The Giants’ game notes unfailingly remind us of how deceptive his numbers (like the team’s fielding stats) are. Tonight, they informed us that “while his ERA is currently 3.81, his ERA is 3.14 … his FIP is currently 2.94 and his FIP sits at 2.85.” Maybe fielding independent pitching and expected ERA and FIP are concepts that need some adjustment.

Cobb pitched beautifully, earning his fifth win and lowering his ERA to 3.58. He went seven strong innings and didn’t allow a run, surrendering only three hits and a walk. He threw 88 pitches, 55 for strikes. He stayed focused on his job even though his teammates scored early and often and finished his work with a 12-0 lead.

The Phils also called on a righty. Kyle Gibson, at 9-5, 4.08, was making his 26th start of the year. Once Gibson threw his first pitch, he and Aaron Nola were tied for the team leadership in starts and wins.

Gibson’s performance tonight was horrendous. He threw 65 pitches in 1-2/3 innings; 28 of them were balls. Those aren’t bad numbers, but these are: seven runs, all earned, on five hits, includes a homer, four walks, and a wild pitch. He managed to strike out two. The loss dropped his won-lost record to 9-6 and raised his ERA to 4.48.

The combination of September roster expansion and Joey Bart’s concussion led the Giants to make some roster changes yesterday and today. The most notable was the promotion of veteran major league bench warmer Andrew Kapp from Sacramento.

He started tonight’s contest as catcher, batting ninth. Yermín Mercedes, who was San Francisco’s emergency back stop, was optioned back to the River Cats. The orange and black also purchased Lewis Brinson’s contract from Houston and placed the outfielder on the club’s active roster. Joining him there was David Villar, promoted from Sacramento.

Two southpaw hurlers, Andrew Vasquez and Jonathan Bermudez were sent outright to the Giants’ AAA farm team. Brinson entered the game in the bottom of the fifth, hitting for Pederson, and got his first big league hit of the season, a Texas League single to center. Villar also saw action, entering the game to give Crawford a little down time in the seventh. The Giants jumped off to an early lead.

With one down in the bottom of the first, Mike Yastrzemski blasted a double off the bottom of the 354 foot sign just to the right of the Toyota advertisement in left field. After Wilmer Flores walked, Joc Pederson took an 85 mph change of pace to the top of the same marker, driving in Yaz and sending Flores to third. He scored on Brandon Crawford’s solid single to left, which sent Pederson to second.

Each of those runners moved up a base, Crawford scoring, on a wild pitch to Evan Longoria. Longoria, batting in the sixth position, was fourth on the hit parade, lacing another two bagger, this one down the line to left, and Pederson crossed the plate.. Thairo Estrada reined in the parade, whiffing on a 3-2 count, and Luis González grounded out to short, ending an inning that put San Francisco up, 4-0.

The Giants continued their attack in the second. Knapp made his San Francisco debut with a walk. After Wade took a third strike, Yaz walked and was forced out at second on a ground ball to the pitcher. Pederson then whacked his 21st home run of ’22, 415 feet into the right field seats.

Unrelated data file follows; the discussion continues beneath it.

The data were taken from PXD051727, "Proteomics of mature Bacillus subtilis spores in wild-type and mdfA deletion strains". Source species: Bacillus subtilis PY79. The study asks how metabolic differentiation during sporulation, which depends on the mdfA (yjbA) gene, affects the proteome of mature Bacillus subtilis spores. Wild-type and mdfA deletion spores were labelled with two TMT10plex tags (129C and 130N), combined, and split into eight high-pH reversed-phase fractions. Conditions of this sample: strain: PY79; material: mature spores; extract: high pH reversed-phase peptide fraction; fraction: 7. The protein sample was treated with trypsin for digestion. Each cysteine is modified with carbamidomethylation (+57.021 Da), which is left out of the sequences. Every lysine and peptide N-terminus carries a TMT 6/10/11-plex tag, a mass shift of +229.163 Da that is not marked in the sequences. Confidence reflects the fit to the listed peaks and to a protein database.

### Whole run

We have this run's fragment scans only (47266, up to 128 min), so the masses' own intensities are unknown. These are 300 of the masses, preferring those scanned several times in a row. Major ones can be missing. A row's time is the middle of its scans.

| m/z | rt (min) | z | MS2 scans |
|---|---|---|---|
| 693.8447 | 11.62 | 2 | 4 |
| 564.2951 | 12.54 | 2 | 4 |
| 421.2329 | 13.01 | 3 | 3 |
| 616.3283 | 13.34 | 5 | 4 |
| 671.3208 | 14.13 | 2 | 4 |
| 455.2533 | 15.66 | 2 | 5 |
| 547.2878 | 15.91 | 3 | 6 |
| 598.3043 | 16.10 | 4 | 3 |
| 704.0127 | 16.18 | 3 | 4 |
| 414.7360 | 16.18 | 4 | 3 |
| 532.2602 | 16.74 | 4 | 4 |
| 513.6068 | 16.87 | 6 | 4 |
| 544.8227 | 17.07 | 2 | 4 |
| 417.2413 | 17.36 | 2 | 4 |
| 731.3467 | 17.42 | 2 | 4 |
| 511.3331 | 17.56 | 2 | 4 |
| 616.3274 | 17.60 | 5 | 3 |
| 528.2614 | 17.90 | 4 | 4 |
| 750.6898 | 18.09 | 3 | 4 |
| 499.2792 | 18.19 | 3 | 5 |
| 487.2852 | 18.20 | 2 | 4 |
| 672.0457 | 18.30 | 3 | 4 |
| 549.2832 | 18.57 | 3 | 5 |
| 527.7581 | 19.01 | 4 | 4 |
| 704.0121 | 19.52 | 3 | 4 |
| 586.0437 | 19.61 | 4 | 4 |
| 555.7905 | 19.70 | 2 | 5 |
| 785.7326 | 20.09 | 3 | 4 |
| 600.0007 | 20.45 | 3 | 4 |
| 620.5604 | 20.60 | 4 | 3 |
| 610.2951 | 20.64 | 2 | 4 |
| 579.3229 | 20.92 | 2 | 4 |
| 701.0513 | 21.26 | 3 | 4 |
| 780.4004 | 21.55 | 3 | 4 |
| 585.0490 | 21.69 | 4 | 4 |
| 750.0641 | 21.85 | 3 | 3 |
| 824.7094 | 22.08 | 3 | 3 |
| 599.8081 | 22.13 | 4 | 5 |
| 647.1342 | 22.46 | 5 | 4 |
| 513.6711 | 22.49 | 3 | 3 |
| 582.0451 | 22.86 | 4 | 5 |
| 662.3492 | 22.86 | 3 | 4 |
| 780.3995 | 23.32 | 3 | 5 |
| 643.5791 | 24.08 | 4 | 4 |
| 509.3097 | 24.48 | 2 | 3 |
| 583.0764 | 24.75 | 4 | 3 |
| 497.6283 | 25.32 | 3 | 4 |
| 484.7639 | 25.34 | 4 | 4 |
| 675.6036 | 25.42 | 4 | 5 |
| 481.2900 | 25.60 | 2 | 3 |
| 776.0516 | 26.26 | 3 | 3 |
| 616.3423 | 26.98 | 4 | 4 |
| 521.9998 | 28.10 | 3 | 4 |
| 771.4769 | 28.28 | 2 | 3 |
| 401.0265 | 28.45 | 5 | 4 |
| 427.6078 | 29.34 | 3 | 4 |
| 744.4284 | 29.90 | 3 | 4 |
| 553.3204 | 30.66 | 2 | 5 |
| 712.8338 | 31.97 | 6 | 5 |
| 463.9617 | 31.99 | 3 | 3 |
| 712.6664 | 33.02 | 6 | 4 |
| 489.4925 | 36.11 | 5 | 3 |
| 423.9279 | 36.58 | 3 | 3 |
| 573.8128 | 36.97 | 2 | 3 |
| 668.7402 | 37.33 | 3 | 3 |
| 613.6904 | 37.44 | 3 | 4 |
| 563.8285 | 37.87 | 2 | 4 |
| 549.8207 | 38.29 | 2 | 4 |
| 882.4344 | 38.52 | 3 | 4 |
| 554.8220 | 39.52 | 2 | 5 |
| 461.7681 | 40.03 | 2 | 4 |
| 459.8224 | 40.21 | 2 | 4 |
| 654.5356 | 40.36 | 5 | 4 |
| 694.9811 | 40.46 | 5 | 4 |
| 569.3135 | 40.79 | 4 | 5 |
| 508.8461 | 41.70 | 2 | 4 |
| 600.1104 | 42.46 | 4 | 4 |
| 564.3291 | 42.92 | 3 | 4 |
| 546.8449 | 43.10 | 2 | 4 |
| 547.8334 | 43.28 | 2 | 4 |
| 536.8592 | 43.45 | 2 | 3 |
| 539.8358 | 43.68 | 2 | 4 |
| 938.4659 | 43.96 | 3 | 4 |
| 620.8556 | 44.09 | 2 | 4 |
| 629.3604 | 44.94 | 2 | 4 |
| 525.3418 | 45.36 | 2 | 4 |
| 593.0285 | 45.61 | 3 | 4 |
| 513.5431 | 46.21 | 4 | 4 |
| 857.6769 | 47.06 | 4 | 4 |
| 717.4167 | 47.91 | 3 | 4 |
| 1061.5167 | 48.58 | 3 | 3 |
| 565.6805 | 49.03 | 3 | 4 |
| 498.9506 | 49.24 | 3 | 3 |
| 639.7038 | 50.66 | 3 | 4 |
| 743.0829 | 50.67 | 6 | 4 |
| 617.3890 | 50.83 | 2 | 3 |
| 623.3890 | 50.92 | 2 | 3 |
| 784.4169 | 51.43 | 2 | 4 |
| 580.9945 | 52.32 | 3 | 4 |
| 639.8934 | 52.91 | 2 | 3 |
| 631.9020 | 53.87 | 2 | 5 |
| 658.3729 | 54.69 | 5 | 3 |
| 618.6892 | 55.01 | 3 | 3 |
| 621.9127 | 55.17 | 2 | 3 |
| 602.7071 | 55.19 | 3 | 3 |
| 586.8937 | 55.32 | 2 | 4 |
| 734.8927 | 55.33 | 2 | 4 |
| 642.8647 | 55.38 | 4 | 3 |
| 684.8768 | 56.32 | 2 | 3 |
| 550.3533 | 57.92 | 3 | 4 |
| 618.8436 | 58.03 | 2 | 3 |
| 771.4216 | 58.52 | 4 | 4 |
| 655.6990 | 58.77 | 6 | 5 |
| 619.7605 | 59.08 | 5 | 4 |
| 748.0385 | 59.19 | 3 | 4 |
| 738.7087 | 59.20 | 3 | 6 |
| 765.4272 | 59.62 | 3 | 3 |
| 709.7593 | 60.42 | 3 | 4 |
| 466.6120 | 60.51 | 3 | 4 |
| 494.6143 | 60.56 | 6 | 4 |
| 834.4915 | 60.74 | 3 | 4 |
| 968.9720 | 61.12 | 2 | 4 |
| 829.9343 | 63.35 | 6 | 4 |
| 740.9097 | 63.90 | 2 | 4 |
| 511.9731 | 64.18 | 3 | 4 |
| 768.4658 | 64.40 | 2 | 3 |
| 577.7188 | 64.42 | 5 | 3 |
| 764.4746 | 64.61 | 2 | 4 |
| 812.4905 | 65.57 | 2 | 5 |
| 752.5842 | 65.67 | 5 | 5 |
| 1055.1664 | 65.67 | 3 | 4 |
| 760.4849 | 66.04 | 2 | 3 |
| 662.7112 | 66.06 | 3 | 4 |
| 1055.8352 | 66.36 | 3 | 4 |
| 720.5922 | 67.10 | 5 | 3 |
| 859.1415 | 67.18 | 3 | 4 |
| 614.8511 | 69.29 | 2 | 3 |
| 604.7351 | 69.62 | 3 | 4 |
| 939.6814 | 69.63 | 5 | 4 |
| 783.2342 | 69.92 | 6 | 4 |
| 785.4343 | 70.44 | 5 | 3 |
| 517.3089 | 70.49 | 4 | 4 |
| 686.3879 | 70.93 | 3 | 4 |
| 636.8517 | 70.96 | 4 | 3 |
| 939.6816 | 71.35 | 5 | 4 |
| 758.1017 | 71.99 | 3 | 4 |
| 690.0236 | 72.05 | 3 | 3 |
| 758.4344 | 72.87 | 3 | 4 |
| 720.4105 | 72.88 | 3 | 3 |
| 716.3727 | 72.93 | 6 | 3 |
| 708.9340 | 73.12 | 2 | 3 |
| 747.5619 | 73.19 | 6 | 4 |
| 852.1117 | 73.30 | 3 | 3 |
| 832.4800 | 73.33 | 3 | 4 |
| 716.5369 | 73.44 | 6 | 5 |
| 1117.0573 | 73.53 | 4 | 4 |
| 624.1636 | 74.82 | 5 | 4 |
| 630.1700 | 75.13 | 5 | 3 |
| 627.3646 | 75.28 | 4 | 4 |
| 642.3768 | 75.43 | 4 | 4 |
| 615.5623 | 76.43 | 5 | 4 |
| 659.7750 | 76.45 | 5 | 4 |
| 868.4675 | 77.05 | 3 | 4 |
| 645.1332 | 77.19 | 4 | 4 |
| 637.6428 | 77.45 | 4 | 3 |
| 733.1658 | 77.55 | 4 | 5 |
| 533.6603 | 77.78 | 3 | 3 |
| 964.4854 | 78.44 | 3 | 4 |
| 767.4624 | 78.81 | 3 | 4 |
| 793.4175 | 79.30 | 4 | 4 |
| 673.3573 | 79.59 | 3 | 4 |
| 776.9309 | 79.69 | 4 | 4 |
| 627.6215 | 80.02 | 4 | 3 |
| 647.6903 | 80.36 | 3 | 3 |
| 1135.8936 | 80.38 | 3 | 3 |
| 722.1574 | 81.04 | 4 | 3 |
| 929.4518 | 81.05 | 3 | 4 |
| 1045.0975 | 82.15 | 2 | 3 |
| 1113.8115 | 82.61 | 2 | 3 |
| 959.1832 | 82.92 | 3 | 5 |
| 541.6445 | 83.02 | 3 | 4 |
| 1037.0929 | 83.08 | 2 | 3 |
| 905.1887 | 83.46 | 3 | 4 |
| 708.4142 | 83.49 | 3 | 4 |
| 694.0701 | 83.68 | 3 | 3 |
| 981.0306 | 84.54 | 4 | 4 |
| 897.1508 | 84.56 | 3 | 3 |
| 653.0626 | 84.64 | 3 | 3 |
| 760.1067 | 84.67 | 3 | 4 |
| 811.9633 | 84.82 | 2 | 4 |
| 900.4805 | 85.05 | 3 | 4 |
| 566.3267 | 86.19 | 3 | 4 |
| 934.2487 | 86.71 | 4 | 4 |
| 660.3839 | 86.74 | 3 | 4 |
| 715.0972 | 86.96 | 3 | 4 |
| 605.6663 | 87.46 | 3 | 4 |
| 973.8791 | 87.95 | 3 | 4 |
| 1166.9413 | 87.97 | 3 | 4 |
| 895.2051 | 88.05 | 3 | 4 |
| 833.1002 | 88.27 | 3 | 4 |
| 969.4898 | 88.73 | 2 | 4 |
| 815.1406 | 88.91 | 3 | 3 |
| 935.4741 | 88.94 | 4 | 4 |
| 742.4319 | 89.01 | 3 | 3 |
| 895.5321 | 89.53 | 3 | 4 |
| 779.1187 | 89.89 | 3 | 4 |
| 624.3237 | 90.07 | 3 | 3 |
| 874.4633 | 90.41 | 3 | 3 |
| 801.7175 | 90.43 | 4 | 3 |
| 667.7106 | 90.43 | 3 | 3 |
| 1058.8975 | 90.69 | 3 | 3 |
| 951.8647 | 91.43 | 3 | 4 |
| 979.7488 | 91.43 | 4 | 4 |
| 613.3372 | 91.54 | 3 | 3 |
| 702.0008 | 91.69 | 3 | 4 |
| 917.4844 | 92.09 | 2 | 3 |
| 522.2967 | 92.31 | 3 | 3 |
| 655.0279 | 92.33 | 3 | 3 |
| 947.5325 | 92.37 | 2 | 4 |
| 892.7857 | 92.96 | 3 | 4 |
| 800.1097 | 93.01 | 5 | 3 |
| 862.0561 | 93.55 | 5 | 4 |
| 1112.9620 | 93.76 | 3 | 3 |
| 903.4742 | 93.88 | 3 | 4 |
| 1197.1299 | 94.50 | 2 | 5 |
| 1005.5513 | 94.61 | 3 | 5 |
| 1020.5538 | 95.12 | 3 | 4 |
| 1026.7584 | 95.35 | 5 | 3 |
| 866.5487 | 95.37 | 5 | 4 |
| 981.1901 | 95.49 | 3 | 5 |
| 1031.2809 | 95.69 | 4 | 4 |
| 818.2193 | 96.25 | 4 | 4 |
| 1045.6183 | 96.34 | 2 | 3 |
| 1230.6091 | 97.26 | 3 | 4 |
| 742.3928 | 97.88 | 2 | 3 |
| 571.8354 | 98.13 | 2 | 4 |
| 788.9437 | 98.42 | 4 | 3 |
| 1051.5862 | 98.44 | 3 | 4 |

That gave four RBIs in two turns at bat, bringing his season’s total to 57. After Crawford walked to first on a base on balls, Gibson walked to the club house for a shower. Sam Coonrod replaced him and got Longoria out on a fly to left. SF now was up, seven zip.

No sooner had Cobb retired the Phils in order in the top of the third, than Coonrod found himself in hot water. He hit Estrada with a 96 mph sinker to start the frame and threw the ball away on a pickoff attempt for an error that sent the Giants’ second sacker to third. After González walked, Estrada trotted home on Knapp’s sacrifice fly to center.

Wade sent a single to right and advanced 180 feet on Yastrzemski’s Texas League single to right before Flores loaded the bases with a walk that sent Coonrod out of the game, giving way to Cristopher Sánchez.

Sánchez gave Pederson a free pass on four pitches. The Giants now had reached double digits in the run column; half of the ten were driven in by Pederson. A walk to Longoria gave San Francisco an 11-0 margin and kept the bases loaded, which is how they remained after Estrada fanned. All four third inning tallies were charged to Coonrod.

San Francisco tacked on a tally in the fifth to make it an even dozen. Sánchez lasted until the notes of ¨Take Me Out to the Ball Game” had died down. He did a credible job in his 3-2/2 innings on the mound, containing the Giants to that fifth frame run, which was earned. Andrew Bellatti became the Phillies’ fourth pitcher of the game when he relieved Sánchez and retired the side in order in the seventh.

Jarlín García did the same for San Francisco in the top of the eighth.

Back up catcher Garrett Stubbs was the position player pitcher for the Phillies in the final San Fran frame. He allowed a triple to González, who scored the Giants’s 13th run on a ground out by Knapp.

Philadelphia notched a meaningless run in the ninth on a double by Nick Maton and a single by Alex Bohm.

They’ll get another shot at the Giants at 1:05, when they’ll face San Francisco’s Jakob Junis (4-4, 4.04). The home team will hope to continue showing its prowess at the plate,, this time against Noah Syndergaard (8-9, 3.98)